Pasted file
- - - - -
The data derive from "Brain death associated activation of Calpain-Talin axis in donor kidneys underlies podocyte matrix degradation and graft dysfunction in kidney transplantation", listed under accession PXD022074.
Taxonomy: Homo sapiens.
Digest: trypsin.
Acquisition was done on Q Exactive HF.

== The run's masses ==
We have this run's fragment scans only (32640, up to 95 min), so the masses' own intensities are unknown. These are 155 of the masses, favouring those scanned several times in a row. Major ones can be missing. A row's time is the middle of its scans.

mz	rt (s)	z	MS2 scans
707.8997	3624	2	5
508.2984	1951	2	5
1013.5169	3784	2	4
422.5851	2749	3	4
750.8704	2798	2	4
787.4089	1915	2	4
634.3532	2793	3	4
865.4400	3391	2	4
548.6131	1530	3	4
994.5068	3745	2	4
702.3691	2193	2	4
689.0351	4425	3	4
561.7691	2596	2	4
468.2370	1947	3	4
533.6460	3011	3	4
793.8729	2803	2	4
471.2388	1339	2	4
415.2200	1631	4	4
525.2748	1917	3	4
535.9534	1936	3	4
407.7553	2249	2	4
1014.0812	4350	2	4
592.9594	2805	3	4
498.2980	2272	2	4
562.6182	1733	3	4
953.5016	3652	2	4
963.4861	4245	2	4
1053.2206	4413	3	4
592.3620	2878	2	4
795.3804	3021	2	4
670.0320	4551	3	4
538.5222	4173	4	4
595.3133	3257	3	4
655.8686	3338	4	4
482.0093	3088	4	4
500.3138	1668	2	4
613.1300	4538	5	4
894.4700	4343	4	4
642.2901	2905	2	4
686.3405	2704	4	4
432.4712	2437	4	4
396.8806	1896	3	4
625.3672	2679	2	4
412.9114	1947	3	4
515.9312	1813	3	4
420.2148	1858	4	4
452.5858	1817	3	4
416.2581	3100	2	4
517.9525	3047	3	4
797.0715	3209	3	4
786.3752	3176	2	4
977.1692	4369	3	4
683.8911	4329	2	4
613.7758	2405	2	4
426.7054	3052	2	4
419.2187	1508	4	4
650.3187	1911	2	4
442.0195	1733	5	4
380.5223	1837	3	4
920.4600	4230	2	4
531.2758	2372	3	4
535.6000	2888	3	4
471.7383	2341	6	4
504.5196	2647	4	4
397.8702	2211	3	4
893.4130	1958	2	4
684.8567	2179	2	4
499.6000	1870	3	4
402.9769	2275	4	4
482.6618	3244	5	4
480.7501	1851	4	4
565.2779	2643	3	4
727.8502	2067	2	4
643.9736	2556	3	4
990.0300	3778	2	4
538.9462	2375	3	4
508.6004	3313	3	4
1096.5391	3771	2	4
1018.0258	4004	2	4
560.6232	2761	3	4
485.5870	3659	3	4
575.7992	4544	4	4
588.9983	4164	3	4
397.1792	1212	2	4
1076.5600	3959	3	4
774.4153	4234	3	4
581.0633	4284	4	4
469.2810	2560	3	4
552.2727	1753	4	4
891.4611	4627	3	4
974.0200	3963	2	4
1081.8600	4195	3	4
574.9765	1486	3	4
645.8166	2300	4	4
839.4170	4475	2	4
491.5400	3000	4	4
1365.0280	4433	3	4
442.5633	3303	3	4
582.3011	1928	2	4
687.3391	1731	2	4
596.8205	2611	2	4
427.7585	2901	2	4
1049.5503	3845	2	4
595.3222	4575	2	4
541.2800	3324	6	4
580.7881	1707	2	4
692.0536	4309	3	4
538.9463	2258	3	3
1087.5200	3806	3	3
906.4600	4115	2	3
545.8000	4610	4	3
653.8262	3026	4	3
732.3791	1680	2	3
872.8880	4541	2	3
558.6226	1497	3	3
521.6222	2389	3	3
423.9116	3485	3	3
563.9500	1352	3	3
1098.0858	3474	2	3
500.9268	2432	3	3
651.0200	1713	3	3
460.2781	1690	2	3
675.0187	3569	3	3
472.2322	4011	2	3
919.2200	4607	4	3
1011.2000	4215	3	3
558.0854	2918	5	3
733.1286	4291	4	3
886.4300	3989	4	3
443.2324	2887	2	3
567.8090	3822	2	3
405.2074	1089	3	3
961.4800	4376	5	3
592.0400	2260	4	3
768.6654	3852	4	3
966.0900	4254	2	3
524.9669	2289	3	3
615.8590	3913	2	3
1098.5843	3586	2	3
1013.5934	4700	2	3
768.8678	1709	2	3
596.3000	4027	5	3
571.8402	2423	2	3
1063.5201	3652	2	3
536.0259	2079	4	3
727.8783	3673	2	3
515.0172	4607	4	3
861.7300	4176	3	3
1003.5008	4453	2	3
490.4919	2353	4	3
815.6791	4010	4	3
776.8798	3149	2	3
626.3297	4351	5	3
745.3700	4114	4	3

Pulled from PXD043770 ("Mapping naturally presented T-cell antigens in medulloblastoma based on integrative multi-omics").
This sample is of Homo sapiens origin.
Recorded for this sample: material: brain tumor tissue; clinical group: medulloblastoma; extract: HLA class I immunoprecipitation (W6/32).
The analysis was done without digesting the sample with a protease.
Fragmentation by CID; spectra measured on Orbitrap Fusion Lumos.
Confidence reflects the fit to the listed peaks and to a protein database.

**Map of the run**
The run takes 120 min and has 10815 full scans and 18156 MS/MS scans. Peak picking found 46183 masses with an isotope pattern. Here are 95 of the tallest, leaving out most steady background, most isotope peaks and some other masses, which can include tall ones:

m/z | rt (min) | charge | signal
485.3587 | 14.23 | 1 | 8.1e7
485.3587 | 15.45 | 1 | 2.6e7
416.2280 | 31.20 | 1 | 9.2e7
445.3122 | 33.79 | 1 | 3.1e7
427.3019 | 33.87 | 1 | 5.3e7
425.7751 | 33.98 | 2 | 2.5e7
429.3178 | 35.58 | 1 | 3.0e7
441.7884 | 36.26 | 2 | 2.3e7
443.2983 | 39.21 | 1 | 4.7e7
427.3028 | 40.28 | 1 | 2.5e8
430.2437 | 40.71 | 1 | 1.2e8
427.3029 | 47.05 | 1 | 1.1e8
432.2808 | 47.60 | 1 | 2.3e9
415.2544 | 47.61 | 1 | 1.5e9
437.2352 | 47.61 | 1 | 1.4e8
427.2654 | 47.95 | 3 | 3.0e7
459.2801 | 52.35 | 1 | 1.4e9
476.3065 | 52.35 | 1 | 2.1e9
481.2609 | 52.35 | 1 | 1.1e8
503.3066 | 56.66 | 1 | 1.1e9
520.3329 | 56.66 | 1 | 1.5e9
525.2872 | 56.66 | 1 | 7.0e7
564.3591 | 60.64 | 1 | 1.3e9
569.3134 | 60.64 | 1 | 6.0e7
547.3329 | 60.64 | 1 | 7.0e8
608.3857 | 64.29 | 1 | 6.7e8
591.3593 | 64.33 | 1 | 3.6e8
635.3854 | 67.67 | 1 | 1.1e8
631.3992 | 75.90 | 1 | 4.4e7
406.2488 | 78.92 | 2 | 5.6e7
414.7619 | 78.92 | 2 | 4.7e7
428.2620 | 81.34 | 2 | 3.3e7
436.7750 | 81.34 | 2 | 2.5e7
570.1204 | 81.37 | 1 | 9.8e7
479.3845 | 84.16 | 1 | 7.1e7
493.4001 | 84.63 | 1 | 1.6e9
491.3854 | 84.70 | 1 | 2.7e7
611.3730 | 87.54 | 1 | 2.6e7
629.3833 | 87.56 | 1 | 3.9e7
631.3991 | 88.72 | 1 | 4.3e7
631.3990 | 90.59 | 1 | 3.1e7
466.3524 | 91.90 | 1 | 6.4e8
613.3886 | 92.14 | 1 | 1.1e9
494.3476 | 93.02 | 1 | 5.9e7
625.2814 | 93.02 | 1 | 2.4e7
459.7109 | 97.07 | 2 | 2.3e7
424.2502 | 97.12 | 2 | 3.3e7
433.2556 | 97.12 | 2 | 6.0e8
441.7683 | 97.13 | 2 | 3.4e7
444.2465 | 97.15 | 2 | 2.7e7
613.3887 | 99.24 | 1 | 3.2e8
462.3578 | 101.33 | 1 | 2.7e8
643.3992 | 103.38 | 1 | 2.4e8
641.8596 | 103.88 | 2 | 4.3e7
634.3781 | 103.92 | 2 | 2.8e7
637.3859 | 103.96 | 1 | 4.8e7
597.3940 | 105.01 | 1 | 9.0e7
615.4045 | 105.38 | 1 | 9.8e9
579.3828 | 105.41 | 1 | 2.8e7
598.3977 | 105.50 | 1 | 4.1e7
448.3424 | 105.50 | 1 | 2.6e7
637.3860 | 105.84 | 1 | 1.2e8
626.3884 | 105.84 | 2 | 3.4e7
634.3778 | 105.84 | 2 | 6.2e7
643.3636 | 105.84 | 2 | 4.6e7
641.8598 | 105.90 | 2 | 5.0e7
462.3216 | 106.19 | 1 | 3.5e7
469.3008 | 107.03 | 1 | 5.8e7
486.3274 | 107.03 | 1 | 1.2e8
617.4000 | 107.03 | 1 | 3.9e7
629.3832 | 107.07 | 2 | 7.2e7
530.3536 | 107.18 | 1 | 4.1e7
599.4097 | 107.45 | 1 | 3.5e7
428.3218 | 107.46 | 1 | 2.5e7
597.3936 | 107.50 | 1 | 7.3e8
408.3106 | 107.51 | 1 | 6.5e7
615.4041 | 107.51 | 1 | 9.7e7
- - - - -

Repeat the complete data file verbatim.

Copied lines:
The data derive from "Brain death associated activation of Calpain-Talin axis in donor kidneys underlies podocyte matrix degradation and graft dysfunction in kidney transplantation", listed under accession PXD022074.
Taxonomy: Homo sapiens.
Digest: trypsin.
Acquisition was done on Q Exactive HF.

== The run's masses ==
We have this run's fragment scans only (32640, up to 95 min), so the masses' own intensities are unknown. These are 155 of the masses, favouring those scanned several times in a row. Major ones can be missing. A row's time is the middle of its scans.

mz	rt (s)	z	MS2 scans
707.8997	3624	2	5
508.2984	1951	2	5
1013.5169	3784	2	4
422.5851	2749	3	4
750.8704	2798	2	4
787.4089	1915	2	4
634.3532	2793	3	4
865.4400	3391	2	4
548.6131	1530	3	4
994.5068	3745	2	4
702.3691	2193	2	4
689.0351	4425	3	4
561.7691	2596	2	4
468.2370	1947	3	4
533.6460	3011	3	4
793.8729	2803	2	4
471.2388	1339	2	4
415.2200	1631	4	4
525.2748	1917	3	4
535.9534	1936	3	4
407.7553	2249	2	4
1014.0812	4350	2	4
592.9594	2805	3	4
498.2980	2272	2	4
562.6182	1733	3	4
953.5016	3652	2	4
963.4861	4245	2	4
1053.2206	4413	3	4
592.3620	2878	2	4
795.3804	3021	2	4
670.0320	4551	3	4
538.5222	4173	4	4
595.3133	3257	3	4
655.8686	3338	4	4
482.0093	3088	4	4
500.3138	1668	2	4
613.1300	4538	5	4
894.4700	4343	4	4
642.2901	2905	2	4
686.3405	2704	4	4
432.4712	2437	4	4
396.8806	1896	3	4
625.3672	2679	2	4
412.9114	1947	3	4
515.9312	1813	3	4
420.2148	1858	4	4
452.5858	1817	3	4
416.2581	3100	2	4
517.9525	3047	3	4
797.0715	3209	3	4
786.3752	3176	2	4
977.1692	4369	3	4
683.8911	4329	2	4
613.7758	2405	2	4
426.7054	3052	2	4
419.2187	1508	4	4
650.3187	1911	2	4
442.0195	1733	5	4
380.5223	1837	3	4
920.4600	4230	2	4
531.2758	2372	3	4
535.6000	2888	3	4
471.7383	2341	6	4
504.5196	2647	4	4
397.8702	2211	3	4
893.4130	1958	2	4
684.8567	2179	2	4
499.6000	1870	3	4
402.9769	2275	4	4
482.6618	3244	5	4
480.7501	1851	4	4
565.2779	2643	3	4
727.8502	2067	2	4
643.9736	2556	3	4
990.0300	3778	2	4
538.9462	2375	3	4
508.6004	3313	3	4
1096.5391	3771	2	4
1018.0258	4004	2	4
560.6232	2761	3	4
485.5870	3659	3	4
575.7992	4544	4	4
588.9983	4164	3	4
397.1792	1212	2	4
1076.5600	3959	3	4
774.4153	4234	3	4
581.0633	4284	4	4
469.2810	2560	3	4
552.2727	1753	4	4
891.4611	4627	3	4
974.0200	3963	2	4
1081.8600	4195	3	4
574.9765	1486	3	4
645.8166	2300	4	4
839.4170	4475	2	4
491.5400	3000	4	4
1365.0280	4433	3	4
442.5633	3303	3	4
582.3011	1928	2	4
687.3391	1731	2	4
596.8205	2611	2	4
427.7585	2901	2	4
1049.5503	3845	2	4
595.3222	4575	2	4
541.2800	3324	6	4
580.7881	1707	2	4
692.0536	4309	3	4
538.9463	2258	3	3
1087.5200	3806	3	3
906.4600	4115	2	3
545.8000	4610	4	3
653.8262	3026	4	3
732.3791	1680	2	3
872.8880	4541	2	3
558.6226	1497	3	3
521.6222	2389	3	3
423.9116	3485	3	3
563.9500	1352	3	3
1098.0858	3474	2	3
500.9268	2432	3	3
651.0200	1713	3	3
460.2781	1690	2	3
675.0187	3569	3	3
472.2322	4011	2	3
919.2200	4607	4	3
1011.2000	4215	3	3
558.0854	2918	5	3
733.1286	4291	4	3
886.4300	3989	4	3
443.2324	2887	2	3
567.8090	3822	2	3
405.2074	1089	3	3
961.4800	4376	5	3
592.0400	2260	4	3
768.6654	3852	4	3
966.0900	4254	2	3
524.9669	2289	3	3
615.8590	3913	2	3
1098.5843	3586	2	3
1013.5934	4700	2	3
768.8678	1709	2	3
596.3000	4027	5	3
571.8402	2423	2	3
1063.5201	3652	2	3
536.0259	2079	4	3
727.8783	3673	2	3
515.0172	4607	4	3
861.7300	4176	3	3
1003.5008	4453	2	3
490.4919	2353	4	3
815.6791	4010	4	3
776.8798	3149	2	3
626.3297	4351	5	3
745.3700	4114	4	3

Pulled from PXD043770 ("Mapping naturally presented T-cell antigens in medulloblastoma based on integrative multi-omics").
This sample is of Homo sapiens origin.
Recorded for this sample: material: brain tumor tissue; clinical group: medulloblastoma; extract: HLA class I immunoprecipitation (W6/32).
The analysis was done without digesting the sample with a protease.
Fragmentation by CID; spectra measured on Orbitrap Fusion Lumos.
Confidence reflects the fit to the listed peaks and to a protein database.

**Map of the run**
The run takes 120 min and has 10815 full scans and 18156 MS/MS scans. Peak picking found 46183 masses with an isotope pattern. Here are 95 of the tallest, leaving out most steady background, most isotope peaks and some other masses, which can include tall ones:

m/z | rt (min) | charge | signal
485.3587 | 14.23 | 1 | 8.1e7
485.3587 | 15.45 | 1 | 2.6e7
416.2280 | 31.20 | 1 | 9.2e7
445.3122 | 33.79 | 1 | 3.1e7
427.3019 | 33.87 | 1 | 5.3e7
425.7751 | 33.98 | 2 | 2.5e7
429.3178 | 35.58 | 1 | 3.0e7
441.7884 | 36.26 | 2 | 2.3e7
443.2983 | 39.21 | 1 | 4.7e7
427.3028 | 40.28 | 1 | 2.5e8
430.2437 | 40.71 | 1 | 1.2e8
427.3029 | 47.05 | 1 | 1.1e8
432.2808 | 47.60 | 1 | 2.3e9
415.2544 | 47.61 | 1 | 1.5e9
437.2352 | 47.61 | 1 | 1.4e8
427.2654 | 47.95 | 3 | 3.0e7
459.2801 | 52.35 | 1 | 1.4e9
476.3065 | 52.35 | 1 | 2.1e9
481.2609 | 52.35 | 1 | 1.1e8
503.3066 | 56.66 | 1 | 1.1e9
520.3329 | 56.66 | 1 | 1.5e9
525.2872 | 56.66 | 1 | 7.0e7
564.3591 | 60.64 | 1 | 1.3e9
569.3134 | 60.64 | 1 | 6.0e7
547.3329 | 60.64 | 1 | 7.0e8
608.3857 | 64.29 | 1 | 6.7e8
591.3593 | 64.33 | 1 | 3.6e8
635.3854 | 67.67 | 1 | 1.1e8
631.3992 | 75.90 | 1 | 4.4e7
406.2488 | 78.92 | 2 | 5.6e7
414.7619 | 78.92 | 2 | 4.7e7
428.2620 | 81.34 | 2 | 3.3e7
436.7750 | 81.34 | 2 | 2.5e7
570.1204 | 81.37 | 1 | 9.8e7
479.3845 | 84.16 | 1 | 7.1e7
493.4001 | 84.63 | 1 | 1.6e9
491.3854 | 84.70 | 1 | 2.7e7
611.3730 | 87.54 | 1 | 2.6e7
629.3833 | 87.56 | 1 | 3.9e7
631.3991 | 88.72 | 1 | 4.3e7
631.3990 | 90.59 | 1 | 3.1e7
466.3524 | 91.90 | 1 | 6.4e8
613.3886 | 92.14 | 1 | 1.1e9
494.3476 | 93.02 | 1 | 5.9e7
625.2814 | 93.02 | 1 | 2.4e7
459.7109 | 97.07 | 2 | 2.3e7
424.2502 | 97.12 | 2 | 3.3e7
433.2556 | 97.12 | 2 | 6.0e8
441.7683 | 97.13 | 2 | 3.4e7
444.2465 | 97.15 | 2 | 2.7e7
613.3887 | 99.24 | 1 | 3.2e8
462.3578 | 101.33 | 1 | 2.7e8
643.3992 | 103.38 | 1 | 2.4e8
641.8596 | 103.88 | 2 | 4.3e7
634.3781 | 103.92 | 2 | 2.8e7
637.3859 | 103.96 | 1 | 4.8e7
597.3940 | 105.01 | 1 | 9.0e7
615.4045 | 105.38 | 1 | 9.8e9
579.3828 | 105.41 | 1 | 2.8e7
598.3977 | 105.50 | 1 | 4.1e7
448.3424 | 105.50 | 1 | 2.6e7
637.3860 | 105.84 | 1 | 1.2e8
626.3884 | 105.84 | 2 | 3.4e7
634.3778 | 105.84 | 2 | 6.2e7
643.3636 | 105.84 | 2 | 4.6e7
641.8598 | 105.90 | 2 | 5.0e7
462.3216 | 106.19 | 1 | 3.5e7
469.3008 | 107.03 | 1 | 5.8e7
486.3274 | 107.03 | 1 | 1.2e8
617.4000 | 107.03 | 1 | 3.9e7
629.3832 | 107.07 | 2 | 7.2e7
530.3536 | 107.18 | 1 | 4.1e7
599.4097 | 107.45 | 1 | 3.5e7
428.3218 | 107.46 | 1 | 2.5e7
597.3936 | 107.50 | 1 | 7.3e8
408.3106 | 107.51 | 1 | 6.5e7
615.4041 | 107.51 | 1 | 9.7e7